Risk education session with children. Volunteers working with Hl raise awareness among young people in their neighborhoods about the risks associated with landmines and explosive remnants of war. Trained by HI, these inhabitants of the neighborhoods go, o | © F. Vergnes/HI
Published on 17th November, the Landmine Monitor 2022 reports a high number of casualties caused by landmines - including improvised mines and explosive remnants of war - for the seventh year in a row.
The Monitor recorded 5,544 casualties in 2021. This high figure is mainly the result of increased armed conflicts and contamination with improvised mines since 2015.
States will gather in Geneva from November 21th to 25th for the 20th annual Mine Ban Treaty conference. As we celebrate the 25 years of the Ottawa Treaty, HI urges States to pressure parties to conflict to end the use of these barbaric weapons and to support the funding of victims assistance that is shrinking despite growing needs and high casualty rates in recent years.
The Landmine Monitor 2022 reports that at least 5,544 casualties of mines and explosive remnants of war were recorded in 2021: 2,182 people were killed and 3,355 people were injured. Children accounted for nearly half of all civilian casualties. The majority of the 5,544 casualties recorded by the Landmine Monitor 2022 occurred in conflict-affected countries contaminated with improvised mines.
More than 75% of recorded casualties were civilians. Syria recorded the highest number of annual casualties (1,227) for the third year in a row, closely followed by Afghanistan (1,074), which has had over a thousand annual casualties for more than a decade.
The Landmine Monitor 2022 documents new use by two states that are not parties to the Ottawa Treaty, Russia and Myanmar, as well as by non-state armed groups in at least five countries: Central African Republic, Colombia, the Democratic Republic of Congo, India, and Myanmar.
The Monitor highlights that Russia, not state party to the Ottawa Treaty, is using antipersonnel mines in Ukraine. At least eight types of landmines have been used by Russian forces in Ukraine since February 2022. There is confirmed evidence that Russian forces also emplaced booby-traps and improvised explosive devices at numerous locations. This is an unprecedented situation in which a country that is not party to the Mine Ban Treaty is using the weapon on the territory of a state party to the treaty (Ukraine).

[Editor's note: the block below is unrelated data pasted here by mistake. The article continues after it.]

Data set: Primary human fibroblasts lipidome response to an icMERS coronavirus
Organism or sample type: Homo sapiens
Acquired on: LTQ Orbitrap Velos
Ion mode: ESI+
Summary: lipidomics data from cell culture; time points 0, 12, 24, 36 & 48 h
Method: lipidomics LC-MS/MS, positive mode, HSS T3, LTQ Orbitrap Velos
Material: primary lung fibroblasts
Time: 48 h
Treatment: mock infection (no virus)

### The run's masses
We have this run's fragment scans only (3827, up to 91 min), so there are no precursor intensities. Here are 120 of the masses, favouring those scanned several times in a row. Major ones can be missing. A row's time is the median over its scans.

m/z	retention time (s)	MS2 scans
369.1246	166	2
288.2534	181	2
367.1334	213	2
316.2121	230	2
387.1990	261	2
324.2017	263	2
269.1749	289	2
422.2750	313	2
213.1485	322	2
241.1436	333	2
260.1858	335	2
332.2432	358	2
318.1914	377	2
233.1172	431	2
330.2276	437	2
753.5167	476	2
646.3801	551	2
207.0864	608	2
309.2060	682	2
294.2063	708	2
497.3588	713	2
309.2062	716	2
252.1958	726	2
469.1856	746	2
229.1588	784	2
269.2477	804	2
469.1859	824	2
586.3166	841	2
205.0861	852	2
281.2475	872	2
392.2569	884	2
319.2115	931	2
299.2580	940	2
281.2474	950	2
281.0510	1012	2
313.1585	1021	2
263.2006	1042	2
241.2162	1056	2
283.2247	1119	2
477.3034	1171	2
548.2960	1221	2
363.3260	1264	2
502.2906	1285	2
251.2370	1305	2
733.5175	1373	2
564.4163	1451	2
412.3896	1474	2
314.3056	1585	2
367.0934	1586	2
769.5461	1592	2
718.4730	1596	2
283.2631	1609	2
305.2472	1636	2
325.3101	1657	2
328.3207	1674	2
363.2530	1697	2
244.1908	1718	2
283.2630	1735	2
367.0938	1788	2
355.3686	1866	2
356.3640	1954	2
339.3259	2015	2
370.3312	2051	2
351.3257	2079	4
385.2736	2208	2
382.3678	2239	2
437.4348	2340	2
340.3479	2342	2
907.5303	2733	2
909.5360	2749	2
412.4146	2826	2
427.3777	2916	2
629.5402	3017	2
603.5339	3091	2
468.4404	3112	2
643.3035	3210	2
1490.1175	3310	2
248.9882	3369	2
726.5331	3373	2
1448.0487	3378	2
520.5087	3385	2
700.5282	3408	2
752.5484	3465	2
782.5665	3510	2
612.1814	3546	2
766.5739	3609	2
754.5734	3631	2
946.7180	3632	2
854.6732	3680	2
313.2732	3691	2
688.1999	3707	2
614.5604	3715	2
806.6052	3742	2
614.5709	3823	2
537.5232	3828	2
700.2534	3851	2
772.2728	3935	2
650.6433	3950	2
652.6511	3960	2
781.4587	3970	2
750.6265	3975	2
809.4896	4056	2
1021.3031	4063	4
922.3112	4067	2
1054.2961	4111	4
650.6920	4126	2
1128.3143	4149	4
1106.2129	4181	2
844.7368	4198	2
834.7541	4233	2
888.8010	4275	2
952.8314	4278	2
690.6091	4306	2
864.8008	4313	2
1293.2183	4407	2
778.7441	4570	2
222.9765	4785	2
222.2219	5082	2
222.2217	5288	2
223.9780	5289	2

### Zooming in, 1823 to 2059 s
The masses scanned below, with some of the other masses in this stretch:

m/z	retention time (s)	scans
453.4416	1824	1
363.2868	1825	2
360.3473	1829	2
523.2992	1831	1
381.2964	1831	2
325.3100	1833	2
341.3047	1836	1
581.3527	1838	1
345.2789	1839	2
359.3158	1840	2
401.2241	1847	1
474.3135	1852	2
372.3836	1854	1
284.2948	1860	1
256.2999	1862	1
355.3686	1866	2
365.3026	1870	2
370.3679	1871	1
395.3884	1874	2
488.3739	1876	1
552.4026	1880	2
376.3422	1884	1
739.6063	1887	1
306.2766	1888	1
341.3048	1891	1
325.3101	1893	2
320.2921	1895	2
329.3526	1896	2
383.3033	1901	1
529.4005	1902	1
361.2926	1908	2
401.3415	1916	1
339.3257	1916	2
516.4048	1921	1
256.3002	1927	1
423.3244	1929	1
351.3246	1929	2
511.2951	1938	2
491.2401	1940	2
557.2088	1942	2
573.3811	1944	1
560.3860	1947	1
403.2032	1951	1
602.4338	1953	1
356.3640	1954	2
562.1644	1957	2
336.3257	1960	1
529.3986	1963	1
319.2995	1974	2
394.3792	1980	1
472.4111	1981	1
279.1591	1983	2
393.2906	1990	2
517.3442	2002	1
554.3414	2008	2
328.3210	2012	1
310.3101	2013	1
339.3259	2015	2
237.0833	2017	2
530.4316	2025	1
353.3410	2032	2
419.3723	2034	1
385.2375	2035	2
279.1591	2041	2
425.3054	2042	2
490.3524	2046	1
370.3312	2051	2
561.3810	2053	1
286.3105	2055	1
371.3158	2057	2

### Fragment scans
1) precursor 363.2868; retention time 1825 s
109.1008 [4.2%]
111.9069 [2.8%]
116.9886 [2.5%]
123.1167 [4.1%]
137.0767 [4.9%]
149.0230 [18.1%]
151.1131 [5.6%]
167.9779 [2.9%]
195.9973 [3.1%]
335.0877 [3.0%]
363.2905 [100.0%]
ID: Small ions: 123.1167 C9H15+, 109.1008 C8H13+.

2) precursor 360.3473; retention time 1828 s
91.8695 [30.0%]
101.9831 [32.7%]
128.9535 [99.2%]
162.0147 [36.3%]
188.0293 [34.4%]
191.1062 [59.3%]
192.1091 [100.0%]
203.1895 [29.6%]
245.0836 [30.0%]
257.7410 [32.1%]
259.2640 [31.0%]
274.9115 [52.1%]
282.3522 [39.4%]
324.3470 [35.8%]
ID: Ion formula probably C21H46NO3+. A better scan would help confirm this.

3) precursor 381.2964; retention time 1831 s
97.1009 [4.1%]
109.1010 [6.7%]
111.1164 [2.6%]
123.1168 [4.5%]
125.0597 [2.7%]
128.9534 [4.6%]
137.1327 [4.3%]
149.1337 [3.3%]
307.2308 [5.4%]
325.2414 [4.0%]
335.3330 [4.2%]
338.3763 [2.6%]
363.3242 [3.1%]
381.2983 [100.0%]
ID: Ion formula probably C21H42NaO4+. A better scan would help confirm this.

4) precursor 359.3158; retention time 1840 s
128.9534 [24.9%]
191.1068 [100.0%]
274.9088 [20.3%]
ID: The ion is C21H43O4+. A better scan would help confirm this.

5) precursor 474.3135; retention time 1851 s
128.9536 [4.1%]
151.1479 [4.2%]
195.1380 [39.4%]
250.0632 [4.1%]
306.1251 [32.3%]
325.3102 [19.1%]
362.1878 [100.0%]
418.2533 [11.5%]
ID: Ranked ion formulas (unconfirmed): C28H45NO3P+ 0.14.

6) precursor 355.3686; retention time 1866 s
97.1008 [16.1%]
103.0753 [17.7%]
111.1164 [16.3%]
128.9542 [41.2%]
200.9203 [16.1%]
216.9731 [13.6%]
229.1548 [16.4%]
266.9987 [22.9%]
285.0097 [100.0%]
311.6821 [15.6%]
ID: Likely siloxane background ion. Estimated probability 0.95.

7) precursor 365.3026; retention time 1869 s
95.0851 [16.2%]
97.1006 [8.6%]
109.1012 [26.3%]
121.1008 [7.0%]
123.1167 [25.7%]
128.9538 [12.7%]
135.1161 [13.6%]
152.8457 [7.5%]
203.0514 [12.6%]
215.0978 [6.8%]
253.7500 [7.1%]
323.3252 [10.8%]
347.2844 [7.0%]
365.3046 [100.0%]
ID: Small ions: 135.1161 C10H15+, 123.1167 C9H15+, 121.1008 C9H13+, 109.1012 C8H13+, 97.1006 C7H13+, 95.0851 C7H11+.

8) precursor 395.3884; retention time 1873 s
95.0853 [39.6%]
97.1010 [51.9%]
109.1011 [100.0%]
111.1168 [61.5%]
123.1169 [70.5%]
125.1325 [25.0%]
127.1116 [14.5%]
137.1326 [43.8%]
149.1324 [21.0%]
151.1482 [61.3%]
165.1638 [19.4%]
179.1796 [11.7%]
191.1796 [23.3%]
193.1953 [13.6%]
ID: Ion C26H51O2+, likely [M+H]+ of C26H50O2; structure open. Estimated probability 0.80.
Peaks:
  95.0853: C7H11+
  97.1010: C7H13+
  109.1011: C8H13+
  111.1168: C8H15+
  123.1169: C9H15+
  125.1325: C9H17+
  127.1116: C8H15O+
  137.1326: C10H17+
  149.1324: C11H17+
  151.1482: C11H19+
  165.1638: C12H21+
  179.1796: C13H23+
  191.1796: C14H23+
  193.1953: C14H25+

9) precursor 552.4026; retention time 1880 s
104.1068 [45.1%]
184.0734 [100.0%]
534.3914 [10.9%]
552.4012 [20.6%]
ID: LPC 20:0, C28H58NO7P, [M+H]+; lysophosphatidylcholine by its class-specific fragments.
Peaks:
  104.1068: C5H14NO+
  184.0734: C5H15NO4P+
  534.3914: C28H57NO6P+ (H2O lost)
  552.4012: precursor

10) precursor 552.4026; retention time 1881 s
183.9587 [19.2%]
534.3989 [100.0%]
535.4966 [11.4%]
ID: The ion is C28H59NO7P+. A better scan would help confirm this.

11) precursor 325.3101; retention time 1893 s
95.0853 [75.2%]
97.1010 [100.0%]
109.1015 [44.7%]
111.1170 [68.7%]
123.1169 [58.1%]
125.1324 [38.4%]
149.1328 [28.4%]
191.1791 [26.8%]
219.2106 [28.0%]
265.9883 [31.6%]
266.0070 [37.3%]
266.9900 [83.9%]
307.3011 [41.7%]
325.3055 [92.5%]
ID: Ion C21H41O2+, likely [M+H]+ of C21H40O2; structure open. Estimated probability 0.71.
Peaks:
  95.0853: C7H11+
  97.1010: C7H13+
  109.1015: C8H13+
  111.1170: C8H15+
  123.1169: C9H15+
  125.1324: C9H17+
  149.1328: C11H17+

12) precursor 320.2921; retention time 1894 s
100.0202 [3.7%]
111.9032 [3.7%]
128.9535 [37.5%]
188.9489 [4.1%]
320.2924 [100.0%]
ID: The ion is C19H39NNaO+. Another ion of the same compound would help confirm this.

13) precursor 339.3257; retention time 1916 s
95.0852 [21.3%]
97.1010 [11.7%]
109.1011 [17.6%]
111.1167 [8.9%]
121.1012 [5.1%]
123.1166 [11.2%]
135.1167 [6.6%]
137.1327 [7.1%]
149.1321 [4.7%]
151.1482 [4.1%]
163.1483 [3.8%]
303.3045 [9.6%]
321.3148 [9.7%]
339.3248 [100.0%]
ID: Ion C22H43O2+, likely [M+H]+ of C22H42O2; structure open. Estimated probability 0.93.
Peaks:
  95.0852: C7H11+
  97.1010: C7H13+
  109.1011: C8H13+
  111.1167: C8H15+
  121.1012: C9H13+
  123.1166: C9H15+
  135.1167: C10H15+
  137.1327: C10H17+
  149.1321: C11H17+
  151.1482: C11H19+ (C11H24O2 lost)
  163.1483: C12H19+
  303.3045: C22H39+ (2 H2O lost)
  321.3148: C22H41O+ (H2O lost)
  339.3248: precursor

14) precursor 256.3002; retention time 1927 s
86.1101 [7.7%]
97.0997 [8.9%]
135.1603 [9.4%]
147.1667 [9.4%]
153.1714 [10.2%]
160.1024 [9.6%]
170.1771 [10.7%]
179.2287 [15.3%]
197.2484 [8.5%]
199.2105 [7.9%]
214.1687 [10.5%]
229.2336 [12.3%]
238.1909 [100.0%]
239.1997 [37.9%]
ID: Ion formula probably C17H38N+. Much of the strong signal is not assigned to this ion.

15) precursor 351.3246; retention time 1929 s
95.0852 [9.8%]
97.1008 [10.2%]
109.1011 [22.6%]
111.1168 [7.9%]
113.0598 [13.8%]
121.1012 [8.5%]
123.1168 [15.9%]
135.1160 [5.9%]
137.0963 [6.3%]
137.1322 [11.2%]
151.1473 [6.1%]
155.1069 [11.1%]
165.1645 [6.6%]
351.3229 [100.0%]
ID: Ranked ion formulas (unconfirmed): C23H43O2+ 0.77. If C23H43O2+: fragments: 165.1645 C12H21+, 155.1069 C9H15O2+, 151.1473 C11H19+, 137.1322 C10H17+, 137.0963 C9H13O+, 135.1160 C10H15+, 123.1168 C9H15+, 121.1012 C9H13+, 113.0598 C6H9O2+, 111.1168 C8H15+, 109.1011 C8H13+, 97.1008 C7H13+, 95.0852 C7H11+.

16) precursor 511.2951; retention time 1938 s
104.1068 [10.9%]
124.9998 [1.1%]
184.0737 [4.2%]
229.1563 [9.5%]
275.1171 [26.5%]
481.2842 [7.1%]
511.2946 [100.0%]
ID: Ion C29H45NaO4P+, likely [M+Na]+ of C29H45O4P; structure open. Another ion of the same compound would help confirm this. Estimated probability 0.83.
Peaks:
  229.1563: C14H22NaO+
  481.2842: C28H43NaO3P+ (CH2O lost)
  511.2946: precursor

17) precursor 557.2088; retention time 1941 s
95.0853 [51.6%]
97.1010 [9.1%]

Ukraine is also using landmines in this conflict, but the non-banned antivehicle mines. Human Right Watch reported last May that “Both Russian and Ukrainian forces have extensively used anti-vehicle mines (also called anti-tank mines) in at least six regions: Donetsk, Chernihiv, Kharkiv, Kyiv, Odesa, Sumy, and Zaporizhzhia.”.
“On the 25th anniversary of the Ottawa Treaty, the new use of landmines by Russian forces in Ukraine, and by parties to the conflict in Myanmar is shocking. The humanitarian situation in these countries is deteriorating and people will be living under the threat of mines for years to come. The States Parties to the Ottawa Treaty have set the goal to reach a mine free world by 2025 – this will only be reached if they intensify their commitment in the fight against landmines, and use their diplomatic influence to push States that are not parties to the Treaty to stop using this indiscriminate weapon.” explains Anne Héry, Director of Advocacy & Institutional Relations at HI.
To date, 94 States Parties have destroyed more than 55 million stockpiled landmines. Sri Lanka is the last State Party to have completed destruction of its landmine stockpile in 2021, bringing the total number of countries to have declared completion of stockpile destruction to 94.
69 States Parties have reported that they retain more than 130,000 antipersonnel mines for training and research purposes, of which 28 retain more than 1,000 mines each.
At least 60 states and other areas are contaminated by antipersonnel mines. This includes 33 States Parties that have declared clearance obligations under Article 5 of the Mine Ban Treaty, 22 states not party, and five other areas.